atool – manage file archives of various types

$ atool --help
Usage: atool [OPTION]... ARCHIVE [FILE]...
       atool -e [OPTION]... [ARCHIVE]...
Manage file archives of various types.

  -l, --list               list files in archive (als)
  -x, --extract            extract files from archive (aunpack)
  -X, --extract-to=PATH    extract archive to specified directory
  -a, --add                create archive (apack)
  -c, --cat                extract file to standard out (acat)
  -d, --diff               generate a diff between two archives (adiff)
  -r, --repack             repack archives to a different format (arepack)
      --help               display this help and exit
      --version            output version information and exit

atool homepage

Managing .pacnew Files

Using Meld to Update Differences.
Using meld in a loop can be used to update configuration files. This
script will loop through the files one by one then prompt to delete
the .pacnew file.

# Merge new *.pacnew configuration files with their originals

pacnew=$(find /etc -type f -name "*.pacnew")

# Check if any .pacnew configurations are found
if [[ -z "$pacnew" ]]; then
  echo " No configurations to update"

for config in $pacnew; do
  # Diff original and new configuration to merge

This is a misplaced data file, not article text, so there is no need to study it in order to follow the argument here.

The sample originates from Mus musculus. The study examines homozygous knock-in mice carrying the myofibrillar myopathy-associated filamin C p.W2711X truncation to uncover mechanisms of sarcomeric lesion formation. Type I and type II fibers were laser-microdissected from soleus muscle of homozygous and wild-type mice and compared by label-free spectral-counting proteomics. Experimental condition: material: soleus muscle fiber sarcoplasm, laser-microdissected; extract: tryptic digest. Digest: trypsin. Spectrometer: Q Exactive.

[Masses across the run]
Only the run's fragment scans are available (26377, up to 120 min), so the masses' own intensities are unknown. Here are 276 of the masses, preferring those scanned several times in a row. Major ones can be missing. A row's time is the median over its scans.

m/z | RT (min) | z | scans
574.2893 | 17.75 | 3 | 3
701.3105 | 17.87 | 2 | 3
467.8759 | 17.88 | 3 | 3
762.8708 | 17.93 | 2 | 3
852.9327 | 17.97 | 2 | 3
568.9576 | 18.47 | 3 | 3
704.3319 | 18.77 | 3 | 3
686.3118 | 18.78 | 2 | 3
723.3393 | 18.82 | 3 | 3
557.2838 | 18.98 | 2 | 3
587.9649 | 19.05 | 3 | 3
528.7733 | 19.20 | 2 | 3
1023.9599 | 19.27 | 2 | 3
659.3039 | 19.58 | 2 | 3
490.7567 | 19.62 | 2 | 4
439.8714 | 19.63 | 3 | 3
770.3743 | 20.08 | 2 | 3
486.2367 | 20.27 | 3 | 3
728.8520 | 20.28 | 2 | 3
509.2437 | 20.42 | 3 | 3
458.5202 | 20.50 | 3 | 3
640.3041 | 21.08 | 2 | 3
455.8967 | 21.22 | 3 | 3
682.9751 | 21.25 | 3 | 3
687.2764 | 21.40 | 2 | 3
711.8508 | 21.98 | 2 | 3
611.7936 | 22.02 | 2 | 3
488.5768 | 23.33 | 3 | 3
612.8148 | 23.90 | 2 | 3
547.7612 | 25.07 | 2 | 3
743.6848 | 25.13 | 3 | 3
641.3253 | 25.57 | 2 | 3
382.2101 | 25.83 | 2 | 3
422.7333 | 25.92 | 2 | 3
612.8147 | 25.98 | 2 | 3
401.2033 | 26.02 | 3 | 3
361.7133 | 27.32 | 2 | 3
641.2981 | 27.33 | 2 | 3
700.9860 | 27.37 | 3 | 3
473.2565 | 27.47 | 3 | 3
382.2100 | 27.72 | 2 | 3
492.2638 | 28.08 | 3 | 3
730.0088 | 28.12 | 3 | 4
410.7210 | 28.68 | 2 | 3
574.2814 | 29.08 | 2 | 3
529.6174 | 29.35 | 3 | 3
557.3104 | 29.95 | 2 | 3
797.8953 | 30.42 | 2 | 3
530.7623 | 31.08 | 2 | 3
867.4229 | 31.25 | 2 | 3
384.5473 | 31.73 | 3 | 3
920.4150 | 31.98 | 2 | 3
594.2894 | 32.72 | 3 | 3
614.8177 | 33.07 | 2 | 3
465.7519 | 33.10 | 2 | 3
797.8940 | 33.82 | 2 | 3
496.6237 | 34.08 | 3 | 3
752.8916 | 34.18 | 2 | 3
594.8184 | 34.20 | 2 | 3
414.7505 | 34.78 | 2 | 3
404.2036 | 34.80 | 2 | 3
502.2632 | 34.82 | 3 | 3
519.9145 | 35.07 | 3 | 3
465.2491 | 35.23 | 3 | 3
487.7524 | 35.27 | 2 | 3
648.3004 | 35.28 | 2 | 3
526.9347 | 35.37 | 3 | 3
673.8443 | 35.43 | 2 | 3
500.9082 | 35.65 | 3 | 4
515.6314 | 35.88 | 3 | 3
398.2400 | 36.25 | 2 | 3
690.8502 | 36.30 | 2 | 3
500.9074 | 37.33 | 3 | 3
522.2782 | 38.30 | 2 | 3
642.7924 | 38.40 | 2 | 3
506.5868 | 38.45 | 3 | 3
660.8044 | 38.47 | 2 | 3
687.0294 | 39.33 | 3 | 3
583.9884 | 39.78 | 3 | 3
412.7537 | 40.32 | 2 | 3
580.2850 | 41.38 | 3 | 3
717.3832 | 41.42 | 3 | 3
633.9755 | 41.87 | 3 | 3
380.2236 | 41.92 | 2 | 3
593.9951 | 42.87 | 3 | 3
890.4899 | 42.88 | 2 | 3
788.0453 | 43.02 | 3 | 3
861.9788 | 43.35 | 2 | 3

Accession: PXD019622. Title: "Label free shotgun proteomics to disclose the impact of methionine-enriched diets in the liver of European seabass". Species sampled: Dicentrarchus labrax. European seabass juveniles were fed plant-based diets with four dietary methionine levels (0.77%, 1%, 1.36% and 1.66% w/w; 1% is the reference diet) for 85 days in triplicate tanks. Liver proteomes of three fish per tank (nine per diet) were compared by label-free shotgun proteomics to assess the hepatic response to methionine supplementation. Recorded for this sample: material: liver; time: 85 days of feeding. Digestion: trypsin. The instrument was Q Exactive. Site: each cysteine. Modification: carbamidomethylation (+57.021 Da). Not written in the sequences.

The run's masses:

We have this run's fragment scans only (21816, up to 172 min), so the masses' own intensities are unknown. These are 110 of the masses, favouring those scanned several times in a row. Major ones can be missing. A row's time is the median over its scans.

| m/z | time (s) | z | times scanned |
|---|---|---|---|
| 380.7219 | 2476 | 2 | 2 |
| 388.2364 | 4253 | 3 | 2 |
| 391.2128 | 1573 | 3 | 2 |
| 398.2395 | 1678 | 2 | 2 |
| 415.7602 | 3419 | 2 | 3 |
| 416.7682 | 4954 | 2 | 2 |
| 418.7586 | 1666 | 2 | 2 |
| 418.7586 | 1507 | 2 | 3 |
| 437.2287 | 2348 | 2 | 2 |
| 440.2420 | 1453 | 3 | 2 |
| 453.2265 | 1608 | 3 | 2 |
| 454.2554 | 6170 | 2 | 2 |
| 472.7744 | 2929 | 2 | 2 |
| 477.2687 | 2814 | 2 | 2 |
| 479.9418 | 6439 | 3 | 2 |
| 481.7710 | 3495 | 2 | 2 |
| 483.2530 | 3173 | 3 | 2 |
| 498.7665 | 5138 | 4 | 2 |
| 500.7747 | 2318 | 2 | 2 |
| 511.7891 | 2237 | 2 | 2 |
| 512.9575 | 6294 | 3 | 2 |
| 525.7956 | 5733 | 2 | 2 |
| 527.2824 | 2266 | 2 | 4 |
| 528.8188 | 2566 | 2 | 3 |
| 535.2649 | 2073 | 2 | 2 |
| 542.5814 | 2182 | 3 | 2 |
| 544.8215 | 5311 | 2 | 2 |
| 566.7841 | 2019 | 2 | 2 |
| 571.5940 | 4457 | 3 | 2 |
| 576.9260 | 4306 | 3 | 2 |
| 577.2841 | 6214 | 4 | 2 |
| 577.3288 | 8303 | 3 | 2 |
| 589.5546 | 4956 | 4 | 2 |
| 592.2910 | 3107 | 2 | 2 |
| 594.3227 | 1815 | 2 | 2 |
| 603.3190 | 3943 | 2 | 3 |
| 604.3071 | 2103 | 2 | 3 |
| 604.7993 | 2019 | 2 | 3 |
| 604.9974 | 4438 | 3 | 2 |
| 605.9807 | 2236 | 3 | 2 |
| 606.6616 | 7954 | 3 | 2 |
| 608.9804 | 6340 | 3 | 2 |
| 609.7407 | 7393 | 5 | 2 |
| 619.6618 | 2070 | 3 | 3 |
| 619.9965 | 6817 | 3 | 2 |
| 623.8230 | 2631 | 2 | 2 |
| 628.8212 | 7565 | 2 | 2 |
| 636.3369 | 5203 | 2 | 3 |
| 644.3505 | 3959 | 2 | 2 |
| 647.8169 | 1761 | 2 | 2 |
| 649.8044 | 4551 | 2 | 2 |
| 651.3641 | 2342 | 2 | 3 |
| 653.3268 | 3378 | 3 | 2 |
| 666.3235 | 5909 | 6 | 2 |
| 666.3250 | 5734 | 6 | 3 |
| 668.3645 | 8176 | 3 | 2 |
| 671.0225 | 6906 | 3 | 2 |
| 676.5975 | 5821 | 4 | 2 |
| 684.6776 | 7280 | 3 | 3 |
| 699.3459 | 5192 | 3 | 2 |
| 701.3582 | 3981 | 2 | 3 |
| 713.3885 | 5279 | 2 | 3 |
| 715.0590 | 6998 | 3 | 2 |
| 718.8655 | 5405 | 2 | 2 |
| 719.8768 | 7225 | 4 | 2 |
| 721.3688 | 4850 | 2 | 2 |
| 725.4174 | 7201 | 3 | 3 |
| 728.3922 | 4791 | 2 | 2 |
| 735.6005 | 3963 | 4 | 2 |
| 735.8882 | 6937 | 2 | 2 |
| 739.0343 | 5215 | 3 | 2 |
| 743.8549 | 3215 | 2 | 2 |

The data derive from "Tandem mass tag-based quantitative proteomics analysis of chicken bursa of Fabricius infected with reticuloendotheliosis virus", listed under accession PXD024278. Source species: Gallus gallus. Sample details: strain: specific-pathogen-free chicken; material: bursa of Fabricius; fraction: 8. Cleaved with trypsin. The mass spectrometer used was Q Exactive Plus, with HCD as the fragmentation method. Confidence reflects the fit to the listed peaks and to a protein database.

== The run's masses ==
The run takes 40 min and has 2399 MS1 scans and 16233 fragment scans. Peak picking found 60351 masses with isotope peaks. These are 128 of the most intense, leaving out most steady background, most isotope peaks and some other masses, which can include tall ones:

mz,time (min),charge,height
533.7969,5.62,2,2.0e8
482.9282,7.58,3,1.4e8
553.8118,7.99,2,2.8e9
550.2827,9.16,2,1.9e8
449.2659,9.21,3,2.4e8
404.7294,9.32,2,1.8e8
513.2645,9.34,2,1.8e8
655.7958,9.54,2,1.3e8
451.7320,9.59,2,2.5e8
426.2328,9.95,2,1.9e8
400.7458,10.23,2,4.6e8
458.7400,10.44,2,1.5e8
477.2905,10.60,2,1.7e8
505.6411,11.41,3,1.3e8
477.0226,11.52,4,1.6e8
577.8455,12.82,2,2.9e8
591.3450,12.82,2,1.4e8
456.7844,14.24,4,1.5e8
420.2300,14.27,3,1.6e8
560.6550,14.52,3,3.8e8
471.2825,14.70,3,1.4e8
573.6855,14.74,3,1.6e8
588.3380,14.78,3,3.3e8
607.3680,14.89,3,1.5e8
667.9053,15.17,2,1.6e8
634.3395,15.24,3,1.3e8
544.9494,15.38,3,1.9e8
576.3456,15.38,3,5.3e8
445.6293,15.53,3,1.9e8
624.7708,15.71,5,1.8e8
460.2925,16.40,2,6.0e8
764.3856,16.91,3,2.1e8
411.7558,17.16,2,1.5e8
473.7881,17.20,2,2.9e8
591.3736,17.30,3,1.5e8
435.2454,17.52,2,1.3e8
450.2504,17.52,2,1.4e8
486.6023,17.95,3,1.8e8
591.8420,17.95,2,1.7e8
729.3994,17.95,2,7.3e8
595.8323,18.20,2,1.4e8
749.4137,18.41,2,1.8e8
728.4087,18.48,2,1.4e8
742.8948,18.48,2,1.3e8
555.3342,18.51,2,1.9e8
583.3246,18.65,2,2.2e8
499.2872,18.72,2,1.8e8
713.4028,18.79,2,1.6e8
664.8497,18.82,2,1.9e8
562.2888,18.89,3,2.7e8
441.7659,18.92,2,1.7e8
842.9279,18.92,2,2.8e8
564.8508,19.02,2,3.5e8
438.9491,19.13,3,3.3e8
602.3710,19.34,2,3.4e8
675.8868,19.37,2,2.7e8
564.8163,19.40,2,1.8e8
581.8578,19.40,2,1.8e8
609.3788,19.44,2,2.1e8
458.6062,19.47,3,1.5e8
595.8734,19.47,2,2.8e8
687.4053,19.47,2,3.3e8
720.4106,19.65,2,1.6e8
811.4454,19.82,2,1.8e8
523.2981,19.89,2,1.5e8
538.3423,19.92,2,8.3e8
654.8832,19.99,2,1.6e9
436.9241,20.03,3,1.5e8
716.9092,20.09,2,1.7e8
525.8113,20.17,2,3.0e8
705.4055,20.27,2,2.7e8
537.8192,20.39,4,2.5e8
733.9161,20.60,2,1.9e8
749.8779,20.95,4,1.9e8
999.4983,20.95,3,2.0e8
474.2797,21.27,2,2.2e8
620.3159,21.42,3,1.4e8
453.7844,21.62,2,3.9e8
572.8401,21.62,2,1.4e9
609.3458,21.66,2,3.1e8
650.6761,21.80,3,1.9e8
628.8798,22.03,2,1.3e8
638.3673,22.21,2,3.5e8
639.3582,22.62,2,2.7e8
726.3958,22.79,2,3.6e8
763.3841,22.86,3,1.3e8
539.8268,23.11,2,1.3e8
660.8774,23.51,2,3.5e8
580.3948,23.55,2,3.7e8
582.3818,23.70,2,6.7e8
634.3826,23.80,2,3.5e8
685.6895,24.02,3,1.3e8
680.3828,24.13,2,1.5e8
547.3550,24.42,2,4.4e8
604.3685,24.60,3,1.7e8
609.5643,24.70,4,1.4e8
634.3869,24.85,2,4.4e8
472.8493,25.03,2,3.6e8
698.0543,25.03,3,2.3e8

gksudo meld ${config%\.*} $config &
  # Remove .pacnew file?
  while true; do
    read -p " Delete \""$config"\"? (Y/n): " Yn
    case $Yn in
      [Yy]* ) sudo rm "$config" && \
              echo " Deleted \""$config"\"."
              break                         ;;
      [Nn]* ) break                         ;;
      *     ) echo " Answer (Y)es or (n)o." ;;


Monitorowanie ruchu sieciowego

Bandwidth Monitor NG

Bandwidth Monitor NG is a small and simple console-based live network and disk io bandwidth monitor for Linux, BSD, Solaris, Mac OS X and others.



iftop does for network usage what top(1) does for CPU usage. It listens to network traffic on a named interface and displays a table of current bandwidth usage by pairs of hosts. Handy for answering the question “why is our ADSL link so slow?”.



NetHogs is a small ‘net top’ tool. Instead of breaking the traffic down per protocol or per subnet, like most tools do, it groups bandwidth by process. NetHogs does not rely on a special kernel module to be loaded. If there’s suddenly a lot of network traffic, you can fire up NetHogs and immediately see which PID is causing this. This makes it easy to indentify programs that have gone wild and are suddenly taking up your bandwidth.